N. van Eijk
- Intended and unintended effects of policy measures aimed at promoting net neutrality: an examination of the value chain for video distribution
- Number of pages
- Delft/Amsterdam: TNO/Institute for Information Law, University of Amsterdam
- Document type
- Working paper
- Faculty of Law (FdR)
Net neutrality has, for a number of years, been a topic of often heated discussion in the Internet and telecom community. Net neutrality, in essence, requires that Internet users have open access to content and applications on the Internet, and, vice versa, that providers of applications can reach their intended end users over the Internet. Video distribution clearly is an area where the Internet opens up opportunities for many new applications for consumers and businesses. At the same time, video distribution is also an area where new applications meet an existing ecosystem with existing business models. Our analysis shows that net neutrality interacts with video distribution at different points along the value chain. We therefore call for a value chain approach, as assets in each part in the chain can develop into a control point for the open access to content and applications. Moreover, a measure aimed at one part of the chain can have an effect in other parts as well. Policy measures that are in force now, or that are expected in 2012, focus at the public Internet lane part of the distribution chain and impose obligations on network providers, and Internet Service Providers (ISPs) in particular: transparency, no blocking/throttling, no ISP tariffing of Over the Top applications. Although each of these measures contribute to a certain extent to their intended effects, our analysis shows that they are likely to lead to more debates in other areas, as players try to compensate the loss of influence or revenue streams by rearranging the ways in which they exploit their assets. Incidents and debates have already occurred or can be expected in the areas of peering and interconnection, distribution of resources between public lane and managed lane and in particular the influencing of people’s navigation on the Internet through search, recommendations and app stores linked to devices.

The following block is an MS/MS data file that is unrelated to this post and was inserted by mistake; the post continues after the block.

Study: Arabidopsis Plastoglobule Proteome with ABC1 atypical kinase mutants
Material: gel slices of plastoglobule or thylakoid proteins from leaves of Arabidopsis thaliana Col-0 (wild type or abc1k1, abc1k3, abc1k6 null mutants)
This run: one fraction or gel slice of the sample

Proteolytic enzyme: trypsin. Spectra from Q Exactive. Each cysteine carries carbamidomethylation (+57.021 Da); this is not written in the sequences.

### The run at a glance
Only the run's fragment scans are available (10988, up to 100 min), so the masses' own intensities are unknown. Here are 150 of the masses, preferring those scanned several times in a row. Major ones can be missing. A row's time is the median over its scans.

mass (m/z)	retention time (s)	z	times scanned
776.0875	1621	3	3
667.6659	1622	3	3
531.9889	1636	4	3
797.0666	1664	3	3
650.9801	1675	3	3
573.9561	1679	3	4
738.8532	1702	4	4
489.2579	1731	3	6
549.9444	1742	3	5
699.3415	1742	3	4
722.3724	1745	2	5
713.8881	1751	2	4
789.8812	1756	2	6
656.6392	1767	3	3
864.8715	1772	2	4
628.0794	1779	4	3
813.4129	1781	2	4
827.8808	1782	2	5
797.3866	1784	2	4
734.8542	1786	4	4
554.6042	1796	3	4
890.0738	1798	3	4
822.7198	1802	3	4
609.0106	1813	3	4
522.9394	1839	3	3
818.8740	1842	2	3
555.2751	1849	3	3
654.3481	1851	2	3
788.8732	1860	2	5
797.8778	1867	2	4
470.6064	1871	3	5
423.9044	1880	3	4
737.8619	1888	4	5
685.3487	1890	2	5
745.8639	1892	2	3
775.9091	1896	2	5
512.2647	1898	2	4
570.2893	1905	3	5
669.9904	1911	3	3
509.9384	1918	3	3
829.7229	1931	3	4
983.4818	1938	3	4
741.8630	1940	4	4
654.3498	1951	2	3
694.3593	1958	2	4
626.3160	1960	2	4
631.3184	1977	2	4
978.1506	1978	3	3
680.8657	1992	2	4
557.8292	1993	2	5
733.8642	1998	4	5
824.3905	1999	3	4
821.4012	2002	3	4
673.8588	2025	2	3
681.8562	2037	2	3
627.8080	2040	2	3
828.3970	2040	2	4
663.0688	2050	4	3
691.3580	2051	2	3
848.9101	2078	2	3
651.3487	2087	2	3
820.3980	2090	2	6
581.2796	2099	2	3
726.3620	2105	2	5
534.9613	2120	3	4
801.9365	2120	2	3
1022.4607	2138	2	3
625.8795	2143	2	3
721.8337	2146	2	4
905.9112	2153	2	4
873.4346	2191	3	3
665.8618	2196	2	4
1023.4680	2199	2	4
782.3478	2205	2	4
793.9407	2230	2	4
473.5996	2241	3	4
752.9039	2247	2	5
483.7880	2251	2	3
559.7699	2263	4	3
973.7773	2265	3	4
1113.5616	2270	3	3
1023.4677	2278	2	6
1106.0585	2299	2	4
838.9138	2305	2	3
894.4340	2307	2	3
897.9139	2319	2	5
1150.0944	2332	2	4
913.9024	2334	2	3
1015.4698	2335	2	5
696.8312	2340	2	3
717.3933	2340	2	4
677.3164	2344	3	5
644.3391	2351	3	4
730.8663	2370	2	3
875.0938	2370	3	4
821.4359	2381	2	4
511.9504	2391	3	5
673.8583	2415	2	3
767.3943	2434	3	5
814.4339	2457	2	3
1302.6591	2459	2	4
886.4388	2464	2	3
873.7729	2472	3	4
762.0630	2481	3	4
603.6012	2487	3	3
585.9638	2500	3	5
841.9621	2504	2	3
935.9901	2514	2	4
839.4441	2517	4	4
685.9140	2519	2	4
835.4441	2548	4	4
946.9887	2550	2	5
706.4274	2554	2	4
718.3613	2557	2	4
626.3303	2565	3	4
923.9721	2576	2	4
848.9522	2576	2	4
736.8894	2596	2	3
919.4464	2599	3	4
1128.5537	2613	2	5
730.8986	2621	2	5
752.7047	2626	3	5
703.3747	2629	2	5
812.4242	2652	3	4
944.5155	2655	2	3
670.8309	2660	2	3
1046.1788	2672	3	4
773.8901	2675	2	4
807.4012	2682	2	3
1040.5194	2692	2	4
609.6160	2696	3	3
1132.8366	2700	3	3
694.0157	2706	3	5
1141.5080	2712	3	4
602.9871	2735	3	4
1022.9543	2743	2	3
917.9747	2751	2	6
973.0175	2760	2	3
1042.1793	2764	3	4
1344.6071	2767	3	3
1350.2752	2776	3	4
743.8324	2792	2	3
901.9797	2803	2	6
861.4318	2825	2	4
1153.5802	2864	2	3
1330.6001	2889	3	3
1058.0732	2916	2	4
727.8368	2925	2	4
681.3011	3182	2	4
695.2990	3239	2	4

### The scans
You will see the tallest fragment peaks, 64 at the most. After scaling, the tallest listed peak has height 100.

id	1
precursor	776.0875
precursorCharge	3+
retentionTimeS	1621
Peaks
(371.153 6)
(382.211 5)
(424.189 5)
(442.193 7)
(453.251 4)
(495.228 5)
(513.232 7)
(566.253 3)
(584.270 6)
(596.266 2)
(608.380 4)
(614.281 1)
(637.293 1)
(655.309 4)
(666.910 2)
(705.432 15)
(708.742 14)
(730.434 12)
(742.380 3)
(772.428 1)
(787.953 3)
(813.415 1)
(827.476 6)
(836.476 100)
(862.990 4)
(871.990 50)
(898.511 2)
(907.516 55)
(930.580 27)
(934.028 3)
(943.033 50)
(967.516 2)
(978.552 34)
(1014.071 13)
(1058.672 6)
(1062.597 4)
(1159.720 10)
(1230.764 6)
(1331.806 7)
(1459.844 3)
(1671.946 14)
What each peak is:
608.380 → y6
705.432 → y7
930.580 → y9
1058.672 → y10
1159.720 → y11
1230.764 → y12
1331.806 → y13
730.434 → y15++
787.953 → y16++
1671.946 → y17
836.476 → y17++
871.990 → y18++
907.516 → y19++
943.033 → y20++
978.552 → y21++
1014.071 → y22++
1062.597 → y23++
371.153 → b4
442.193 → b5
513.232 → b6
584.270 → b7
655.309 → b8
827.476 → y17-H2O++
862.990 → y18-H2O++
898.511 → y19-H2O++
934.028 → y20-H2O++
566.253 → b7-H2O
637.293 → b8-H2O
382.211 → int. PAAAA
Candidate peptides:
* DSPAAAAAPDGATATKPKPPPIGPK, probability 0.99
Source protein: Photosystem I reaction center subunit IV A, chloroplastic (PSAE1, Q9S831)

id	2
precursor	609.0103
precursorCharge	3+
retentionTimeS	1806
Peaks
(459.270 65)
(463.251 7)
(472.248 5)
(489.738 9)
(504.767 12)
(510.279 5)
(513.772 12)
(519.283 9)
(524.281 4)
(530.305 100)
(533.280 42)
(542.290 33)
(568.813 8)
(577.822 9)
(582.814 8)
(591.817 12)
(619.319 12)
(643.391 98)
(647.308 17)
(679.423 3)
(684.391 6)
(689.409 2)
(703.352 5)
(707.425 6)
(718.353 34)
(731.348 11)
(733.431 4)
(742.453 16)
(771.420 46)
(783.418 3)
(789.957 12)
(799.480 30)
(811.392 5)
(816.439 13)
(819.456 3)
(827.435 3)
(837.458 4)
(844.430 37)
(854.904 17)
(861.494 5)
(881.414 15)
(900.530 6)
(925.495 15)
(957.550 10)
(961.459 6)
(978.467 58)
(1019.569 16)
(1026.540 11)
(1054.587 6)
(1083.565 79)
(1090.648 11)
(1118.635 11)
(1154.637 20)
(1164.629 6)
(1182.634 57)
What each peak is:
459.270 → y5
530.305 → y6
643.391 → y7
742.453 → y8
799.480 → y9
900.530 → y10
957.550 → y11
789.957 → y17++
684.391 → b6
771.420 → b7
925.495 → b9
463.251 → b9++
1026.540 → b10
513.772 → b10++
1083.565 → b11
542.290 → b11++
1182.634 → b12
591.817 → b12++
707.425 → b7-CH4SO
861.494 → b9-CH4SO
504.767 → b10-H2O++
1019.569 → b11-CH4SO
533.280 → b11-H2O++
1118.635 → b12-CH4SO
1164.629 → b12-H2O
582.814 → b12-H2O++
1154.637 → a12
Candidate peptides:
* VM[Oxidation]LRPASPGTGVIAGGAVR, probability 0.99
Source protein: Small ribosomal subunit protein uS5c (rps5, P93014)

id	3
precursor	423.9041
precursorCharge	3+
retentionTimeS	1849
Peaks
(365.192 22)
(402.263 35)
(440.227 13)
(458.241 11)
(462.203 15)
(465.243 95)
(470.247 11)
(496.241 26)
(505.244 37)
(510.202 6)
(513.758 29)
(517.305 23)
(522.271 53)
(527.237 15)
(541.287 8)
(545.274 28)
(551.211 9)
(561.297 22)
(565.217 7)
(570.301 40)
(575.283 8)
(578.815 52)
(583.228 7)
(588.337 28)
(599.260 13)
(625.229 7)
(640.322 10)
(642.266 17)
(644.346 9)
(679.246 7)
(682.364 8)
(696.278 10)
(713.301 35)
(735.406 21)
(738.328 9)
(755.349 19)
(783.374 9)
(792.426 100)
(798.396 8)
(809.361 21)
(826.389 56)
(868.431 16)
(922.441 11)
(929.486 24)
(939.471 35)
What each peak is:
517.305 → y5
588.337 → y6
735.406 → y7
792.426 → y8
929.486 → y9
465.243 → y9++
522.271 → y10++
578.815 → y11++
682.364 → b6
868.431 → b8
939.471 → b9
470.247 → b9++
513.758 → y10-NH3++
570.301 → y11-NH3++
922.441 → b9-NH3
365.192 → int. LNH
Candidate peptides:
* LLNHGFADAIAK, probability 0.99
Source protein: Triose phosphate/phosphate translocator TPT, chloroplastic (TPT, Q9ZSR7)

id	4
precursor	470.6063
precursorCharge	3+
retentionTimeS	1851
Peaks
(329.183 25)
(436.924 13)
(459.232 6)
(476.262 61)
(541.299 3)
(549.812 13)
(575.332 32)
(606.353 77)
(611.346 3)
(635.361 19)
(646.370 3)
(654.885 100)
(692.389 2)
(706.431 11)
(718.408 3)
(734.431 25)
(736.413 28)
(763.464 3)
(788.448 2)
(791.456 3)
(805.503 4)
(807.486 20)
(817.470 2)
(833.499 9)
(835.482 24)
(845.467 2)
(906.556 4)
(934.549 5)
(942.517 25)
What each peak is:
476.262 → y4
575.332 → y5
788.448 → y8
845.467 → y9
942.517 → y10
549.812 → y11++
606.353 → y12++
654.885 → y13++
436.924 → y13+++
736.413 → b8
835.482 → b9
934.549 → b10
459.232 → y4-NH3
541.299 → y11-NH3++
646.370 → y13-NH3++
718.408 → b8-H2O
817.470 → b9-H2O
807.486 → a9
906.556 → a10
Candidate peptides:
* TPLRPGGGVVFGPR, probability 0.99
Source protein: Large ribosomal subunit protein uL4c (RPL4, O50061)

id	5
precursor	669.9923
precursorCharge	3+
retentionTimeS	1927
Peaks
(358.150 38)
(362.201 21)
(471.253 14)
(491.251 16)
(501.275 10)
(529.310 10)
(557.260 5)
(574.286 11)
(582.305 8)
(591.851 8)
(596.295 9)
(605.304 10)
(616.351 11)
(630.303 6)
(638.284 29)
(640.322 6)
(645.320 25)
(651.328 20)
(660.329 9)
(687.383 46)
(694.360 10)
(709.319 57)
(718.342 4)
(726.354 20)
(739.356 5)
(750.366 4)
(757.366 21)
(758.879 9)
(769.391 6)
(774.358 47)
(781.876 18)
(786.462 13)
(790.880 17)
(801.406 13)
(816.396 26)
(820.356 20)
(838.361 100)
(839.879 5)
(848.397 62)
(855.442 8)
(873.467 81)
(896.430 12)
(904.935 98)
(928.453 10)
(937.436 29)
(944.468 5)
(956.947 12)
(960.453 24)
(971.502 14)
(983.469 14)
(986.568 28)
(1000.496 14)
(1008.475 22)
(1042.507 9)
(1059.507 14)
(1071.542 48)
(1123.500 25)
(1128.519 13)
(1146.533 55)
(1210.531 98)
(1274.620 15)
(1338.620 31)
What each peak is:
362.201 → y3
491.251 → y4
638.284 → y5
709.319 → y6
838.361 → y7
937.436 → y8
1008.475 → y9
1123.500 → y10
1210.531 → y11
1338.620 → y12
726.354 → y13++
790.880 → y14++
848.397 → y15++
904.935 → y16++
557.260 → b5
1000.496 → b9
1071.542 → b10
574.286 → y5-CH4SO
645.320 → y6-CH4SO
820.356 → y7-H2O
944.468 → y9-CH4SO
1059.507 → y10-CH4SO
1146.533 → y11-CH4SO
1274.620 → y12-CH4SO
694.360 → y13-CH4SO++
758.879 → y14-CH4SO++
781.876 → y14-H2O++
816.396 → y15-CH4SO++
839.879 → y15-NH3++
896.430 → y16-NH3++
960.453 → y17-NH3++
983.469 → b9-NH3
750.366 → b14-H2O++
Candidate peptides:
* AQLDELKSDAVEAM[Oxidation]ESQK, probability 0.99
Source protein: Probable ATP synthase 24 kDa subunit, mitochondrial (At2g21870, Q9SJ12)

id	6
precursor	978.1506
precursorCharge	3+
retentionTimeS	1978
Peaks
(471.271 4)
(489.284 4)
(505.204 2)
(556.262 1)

- Written for EuroCPR2012 - 27th European Communications Policy Research Conference, Ghent, 25-27 March 2012.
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